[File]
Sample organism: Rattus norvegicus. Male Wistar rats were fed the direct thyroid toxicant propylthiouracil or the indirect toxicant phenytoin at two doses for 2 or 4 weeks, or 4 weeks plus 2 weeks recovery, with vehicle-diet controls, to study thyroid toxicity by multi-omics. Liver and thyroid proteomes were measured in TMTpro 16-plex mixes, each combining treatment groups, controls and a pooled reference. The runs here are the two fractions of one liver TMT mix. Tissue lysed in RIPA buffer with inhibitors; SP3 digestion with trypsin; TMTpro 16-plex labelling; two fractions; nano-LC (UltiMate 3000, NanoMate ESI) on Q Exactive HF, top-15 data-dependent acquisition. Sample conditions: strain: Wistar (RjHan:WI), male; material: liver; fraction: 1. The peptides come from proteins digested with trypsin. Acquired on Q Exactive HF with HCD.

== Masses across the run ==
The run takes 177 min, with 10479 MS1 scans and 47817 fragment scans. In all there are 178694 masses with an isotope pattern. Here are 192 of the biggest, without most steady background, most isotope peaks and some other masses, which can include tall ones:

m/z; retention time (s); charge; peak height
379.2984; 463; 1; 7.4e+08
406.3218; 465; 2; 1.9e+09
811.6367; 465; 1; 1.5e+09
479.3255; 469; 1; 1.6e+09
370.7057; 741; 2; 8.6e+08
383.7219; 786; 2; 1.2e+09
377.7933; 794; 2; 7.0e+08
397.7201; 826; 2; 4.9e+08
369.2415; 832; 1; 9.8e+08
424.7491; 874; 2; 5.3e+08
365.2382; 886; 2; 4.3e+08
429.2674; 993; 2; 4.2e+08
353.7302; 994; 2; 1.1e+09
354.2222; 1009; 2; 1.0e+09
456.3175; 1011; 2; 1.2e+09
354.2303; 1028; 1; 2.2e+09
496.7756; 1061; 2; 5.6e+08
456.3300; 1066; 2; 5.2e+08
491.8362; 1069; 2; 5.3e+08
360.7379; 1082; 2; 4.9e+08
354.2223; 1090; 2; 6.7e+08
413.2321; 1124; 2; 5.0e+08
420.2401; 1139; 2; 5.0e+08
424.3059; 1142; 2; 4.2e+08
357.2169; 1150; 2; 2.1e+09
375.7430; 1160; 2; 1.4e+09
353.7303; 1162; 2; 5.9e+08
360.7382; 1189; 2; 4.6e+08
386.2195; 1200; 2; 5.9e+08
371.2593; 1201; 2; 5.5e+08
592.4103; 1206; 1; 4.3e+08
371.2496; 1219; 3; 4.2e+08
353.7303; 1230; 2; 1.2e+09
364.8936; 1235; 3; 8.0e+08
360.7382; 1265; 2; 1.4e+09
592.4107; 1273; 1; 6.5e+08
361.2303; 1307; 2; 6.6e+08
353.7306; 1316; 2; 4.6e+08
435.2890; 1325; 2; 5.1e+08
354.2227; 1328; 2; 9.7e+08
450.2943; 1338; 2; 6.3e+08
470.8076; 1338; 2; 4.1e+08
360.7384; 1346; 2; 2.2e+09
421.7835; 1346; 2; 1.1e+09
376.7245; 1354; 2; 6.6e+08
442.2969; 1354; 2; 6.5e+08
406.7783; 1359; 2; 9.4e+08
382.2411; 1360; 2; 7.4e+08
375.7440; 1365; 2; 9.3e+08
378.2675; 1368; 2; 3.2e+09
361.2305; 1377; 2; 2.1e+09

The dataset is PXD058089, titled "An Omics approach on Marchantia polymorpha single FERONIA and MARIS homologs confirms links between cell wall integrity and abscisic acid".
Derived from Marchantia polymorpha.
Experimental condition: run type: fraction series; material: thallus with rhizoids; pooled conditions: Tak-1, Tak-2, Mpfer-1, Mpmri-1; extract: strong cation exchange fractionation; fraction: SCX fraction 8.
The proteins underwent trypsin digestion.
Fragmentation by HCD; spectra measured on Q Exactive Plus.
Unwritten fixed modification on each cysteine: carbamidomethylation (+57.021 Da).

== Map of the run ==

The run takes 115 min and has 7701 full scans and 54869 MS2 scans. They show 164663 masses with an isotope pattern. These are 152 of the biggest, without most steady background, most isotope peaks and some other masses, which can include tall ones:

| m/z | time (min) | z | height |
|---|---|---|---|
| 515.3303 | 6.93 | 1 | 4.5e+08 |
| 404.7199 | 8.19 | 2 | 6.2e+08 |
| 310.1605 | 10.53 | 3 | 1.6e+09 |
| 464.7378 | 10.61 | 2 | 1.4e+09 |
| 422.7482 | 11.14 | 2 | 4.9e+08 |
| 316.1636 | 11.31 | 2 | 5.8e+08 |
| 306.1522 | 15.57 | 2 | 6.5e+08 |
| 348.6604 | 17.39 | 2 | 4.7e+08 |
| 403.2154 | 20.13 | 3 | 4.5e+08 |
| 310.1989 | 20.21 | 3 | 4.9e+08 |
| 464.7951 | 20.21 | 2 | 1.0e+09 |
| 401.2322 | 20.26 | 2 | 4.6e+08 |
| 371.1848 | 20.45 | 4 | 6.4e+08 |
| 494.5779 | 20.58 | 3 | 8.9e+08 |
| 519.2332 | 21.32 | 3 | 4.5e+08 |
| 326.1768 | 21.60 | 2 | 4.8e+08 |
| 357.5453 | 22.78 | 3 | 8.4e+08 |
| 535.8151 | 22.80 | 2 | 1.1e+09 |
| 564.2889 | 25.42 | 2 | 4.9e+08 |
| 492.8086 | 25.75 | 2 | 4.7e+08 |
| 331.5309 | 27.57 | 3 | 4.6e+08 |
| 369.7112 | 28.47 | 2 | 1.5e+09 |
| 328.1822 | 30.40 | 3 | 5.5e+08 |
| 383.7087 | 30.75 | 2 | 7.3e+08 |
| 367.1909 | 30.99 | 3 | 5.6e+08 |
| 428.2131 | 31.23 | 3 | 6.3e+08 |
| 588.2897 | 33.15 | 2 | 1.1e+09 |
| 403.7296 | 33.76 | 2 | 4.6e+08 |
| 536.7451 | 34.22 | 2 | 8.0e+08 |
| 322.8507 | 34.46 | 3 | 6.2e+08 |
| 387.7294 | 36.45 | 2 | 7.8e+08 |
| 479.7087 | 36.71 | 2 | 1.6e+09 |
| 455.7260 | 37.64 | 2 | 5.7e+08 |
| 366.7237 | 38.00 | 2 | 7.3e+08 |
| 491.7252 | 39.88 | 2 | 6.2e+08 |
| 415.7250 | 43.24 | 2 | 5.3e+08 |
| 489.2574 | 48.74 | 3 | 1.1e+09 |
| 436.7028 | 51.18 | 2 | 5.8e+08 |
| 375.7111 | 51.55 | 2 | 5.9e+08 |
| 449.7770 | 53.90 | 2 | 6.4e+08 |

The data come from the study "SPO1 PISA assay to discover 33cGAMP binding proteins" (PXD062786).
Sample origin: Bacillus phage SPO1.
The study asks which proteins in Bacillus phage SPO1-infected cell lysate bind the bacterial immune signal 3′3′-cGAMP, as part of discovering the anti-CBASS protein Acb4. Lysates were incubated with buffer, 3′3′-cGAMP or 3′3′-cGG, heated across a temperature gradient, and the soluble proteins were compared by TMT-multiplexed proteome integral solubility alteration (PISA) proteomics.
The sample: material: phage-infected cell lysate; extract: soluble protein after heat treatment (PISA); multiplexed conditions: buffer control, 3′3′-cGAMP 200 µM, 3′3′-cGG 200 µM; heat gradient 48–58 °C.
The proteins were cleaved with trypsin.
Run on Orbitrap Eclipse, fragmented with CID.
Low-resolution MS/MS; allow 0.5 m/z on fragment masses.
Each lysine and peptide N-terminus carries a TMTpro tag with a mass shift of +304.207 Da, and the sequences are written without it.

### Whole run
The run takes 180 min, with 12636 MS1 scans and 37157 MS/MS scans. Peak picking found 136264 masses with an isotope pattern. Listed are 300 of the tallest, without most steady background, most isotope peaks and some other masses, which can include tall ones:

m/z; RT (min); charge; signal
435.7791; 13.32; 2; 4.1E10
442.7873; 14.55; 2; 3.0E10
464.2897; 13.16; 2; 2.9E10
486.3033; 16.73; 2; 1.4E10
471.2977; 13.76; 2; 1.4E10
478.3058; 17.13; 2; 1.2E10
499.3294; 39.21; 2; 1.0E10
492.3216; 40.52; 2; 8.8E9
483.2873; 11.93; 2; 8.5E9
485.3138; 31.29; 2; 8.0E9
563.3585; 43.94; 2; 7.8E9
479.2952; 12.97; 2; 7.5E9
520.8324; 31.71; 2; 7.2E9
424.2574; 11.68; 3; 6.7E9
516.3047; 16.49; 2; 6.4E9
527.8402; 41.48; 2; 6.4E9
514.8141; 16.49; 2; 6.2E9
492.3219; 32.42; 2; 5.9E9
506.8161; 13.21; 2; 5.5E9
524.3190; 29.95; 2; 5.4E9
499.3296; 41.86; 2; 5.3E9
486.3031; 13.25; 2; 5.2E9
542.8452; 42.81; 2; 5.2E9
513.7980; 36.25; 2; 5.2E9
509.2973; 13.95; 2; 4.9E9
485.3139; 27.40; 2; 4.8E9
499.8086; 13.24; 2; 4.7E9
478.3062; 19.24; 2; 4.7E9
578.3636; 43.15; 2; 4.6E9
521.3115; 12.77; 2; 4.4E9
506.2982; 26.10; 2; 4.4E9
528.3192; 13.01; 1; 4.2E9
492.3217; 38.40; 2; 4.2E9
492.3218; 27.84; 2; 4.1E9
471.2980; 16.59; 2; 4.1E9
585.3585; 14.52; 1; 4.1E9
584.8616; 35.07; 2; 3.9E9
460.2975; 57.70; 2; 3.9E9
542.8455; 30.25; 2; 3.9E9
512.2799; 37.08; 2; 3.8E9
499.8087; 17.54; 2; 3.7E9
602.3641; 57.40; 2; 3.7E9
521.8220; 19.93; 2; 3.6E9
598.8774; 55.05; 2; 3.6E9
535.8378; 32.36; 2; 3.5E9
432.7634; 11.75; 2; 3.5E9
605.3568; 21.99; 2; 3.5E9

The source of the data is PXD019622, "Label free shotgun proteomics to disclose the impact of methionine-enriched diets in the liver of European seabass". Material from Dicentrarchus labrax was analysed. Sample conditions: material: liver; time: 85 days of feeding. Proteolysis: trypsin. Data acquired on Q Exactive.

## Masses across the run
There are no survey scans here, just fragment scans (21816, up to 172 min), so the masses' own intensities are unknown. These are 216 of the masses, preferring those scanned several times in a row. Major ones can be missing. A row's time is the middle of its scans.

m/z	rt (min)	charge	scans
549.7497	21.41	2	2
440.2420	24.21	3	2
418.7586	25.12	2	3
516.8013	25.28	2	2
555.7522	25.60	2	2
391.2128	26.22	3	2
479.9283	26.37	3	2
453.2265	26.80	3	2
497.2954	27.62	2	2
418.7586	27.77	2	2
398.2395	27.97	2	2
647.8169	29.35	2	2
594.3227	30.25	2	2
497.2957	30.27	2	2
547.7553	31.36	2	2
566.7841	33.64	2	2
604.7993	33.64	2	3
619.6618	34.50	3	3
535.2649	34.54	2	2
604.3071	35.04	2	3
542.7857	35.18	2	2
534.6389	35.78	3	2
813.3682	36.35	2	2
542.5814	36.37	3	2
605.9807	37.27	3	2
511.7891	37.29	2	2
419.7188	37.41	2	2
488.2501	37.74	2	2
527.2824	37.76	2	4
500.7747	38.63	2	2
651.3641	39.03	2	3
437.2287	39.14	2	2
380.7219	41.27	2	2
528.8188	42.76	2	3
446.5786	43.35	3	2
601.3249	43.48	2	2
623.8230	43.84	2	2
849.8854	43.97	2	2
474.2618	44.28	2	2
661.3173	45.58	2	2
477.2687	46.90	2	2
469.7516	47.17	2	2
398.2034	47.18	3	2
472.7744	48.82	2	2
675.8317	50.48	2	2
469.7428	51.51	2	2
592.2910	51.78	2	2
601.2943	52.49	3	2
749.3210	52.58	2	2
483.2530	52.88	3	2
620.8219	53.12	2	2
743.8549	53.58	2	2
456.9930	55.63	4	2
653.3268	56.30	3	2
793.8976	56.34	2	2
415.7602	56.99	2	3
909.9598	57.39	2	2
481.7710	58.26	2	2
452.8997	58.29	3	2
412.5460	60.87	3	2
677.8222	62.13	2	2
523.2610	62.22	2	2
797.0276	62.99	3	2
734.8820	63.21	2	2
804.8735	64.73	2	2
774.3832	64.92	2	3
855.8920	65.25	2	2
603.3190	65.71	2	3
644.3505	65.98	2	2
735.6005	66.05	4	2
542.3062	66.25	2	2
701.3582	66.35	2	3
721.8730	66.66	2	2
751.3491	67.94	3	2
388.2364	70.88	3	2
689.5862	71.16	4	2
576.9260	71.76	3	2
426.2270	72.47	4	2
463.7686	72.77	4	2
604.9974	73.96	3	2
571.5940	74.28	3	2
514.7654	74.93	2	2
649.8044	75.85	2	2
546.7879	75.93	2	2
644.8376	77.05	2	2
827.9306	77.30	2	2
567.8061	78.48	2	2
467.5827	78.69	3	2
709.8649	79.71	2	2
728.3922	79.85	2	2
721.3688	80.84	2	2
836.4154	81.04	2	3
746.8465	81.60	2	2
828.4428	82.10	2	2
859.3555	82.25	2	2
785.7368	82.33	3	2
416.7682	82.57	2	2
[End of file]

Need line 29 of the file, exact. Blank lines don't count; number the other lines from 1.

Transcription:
357.2169; 1150; 2; 2.1e+09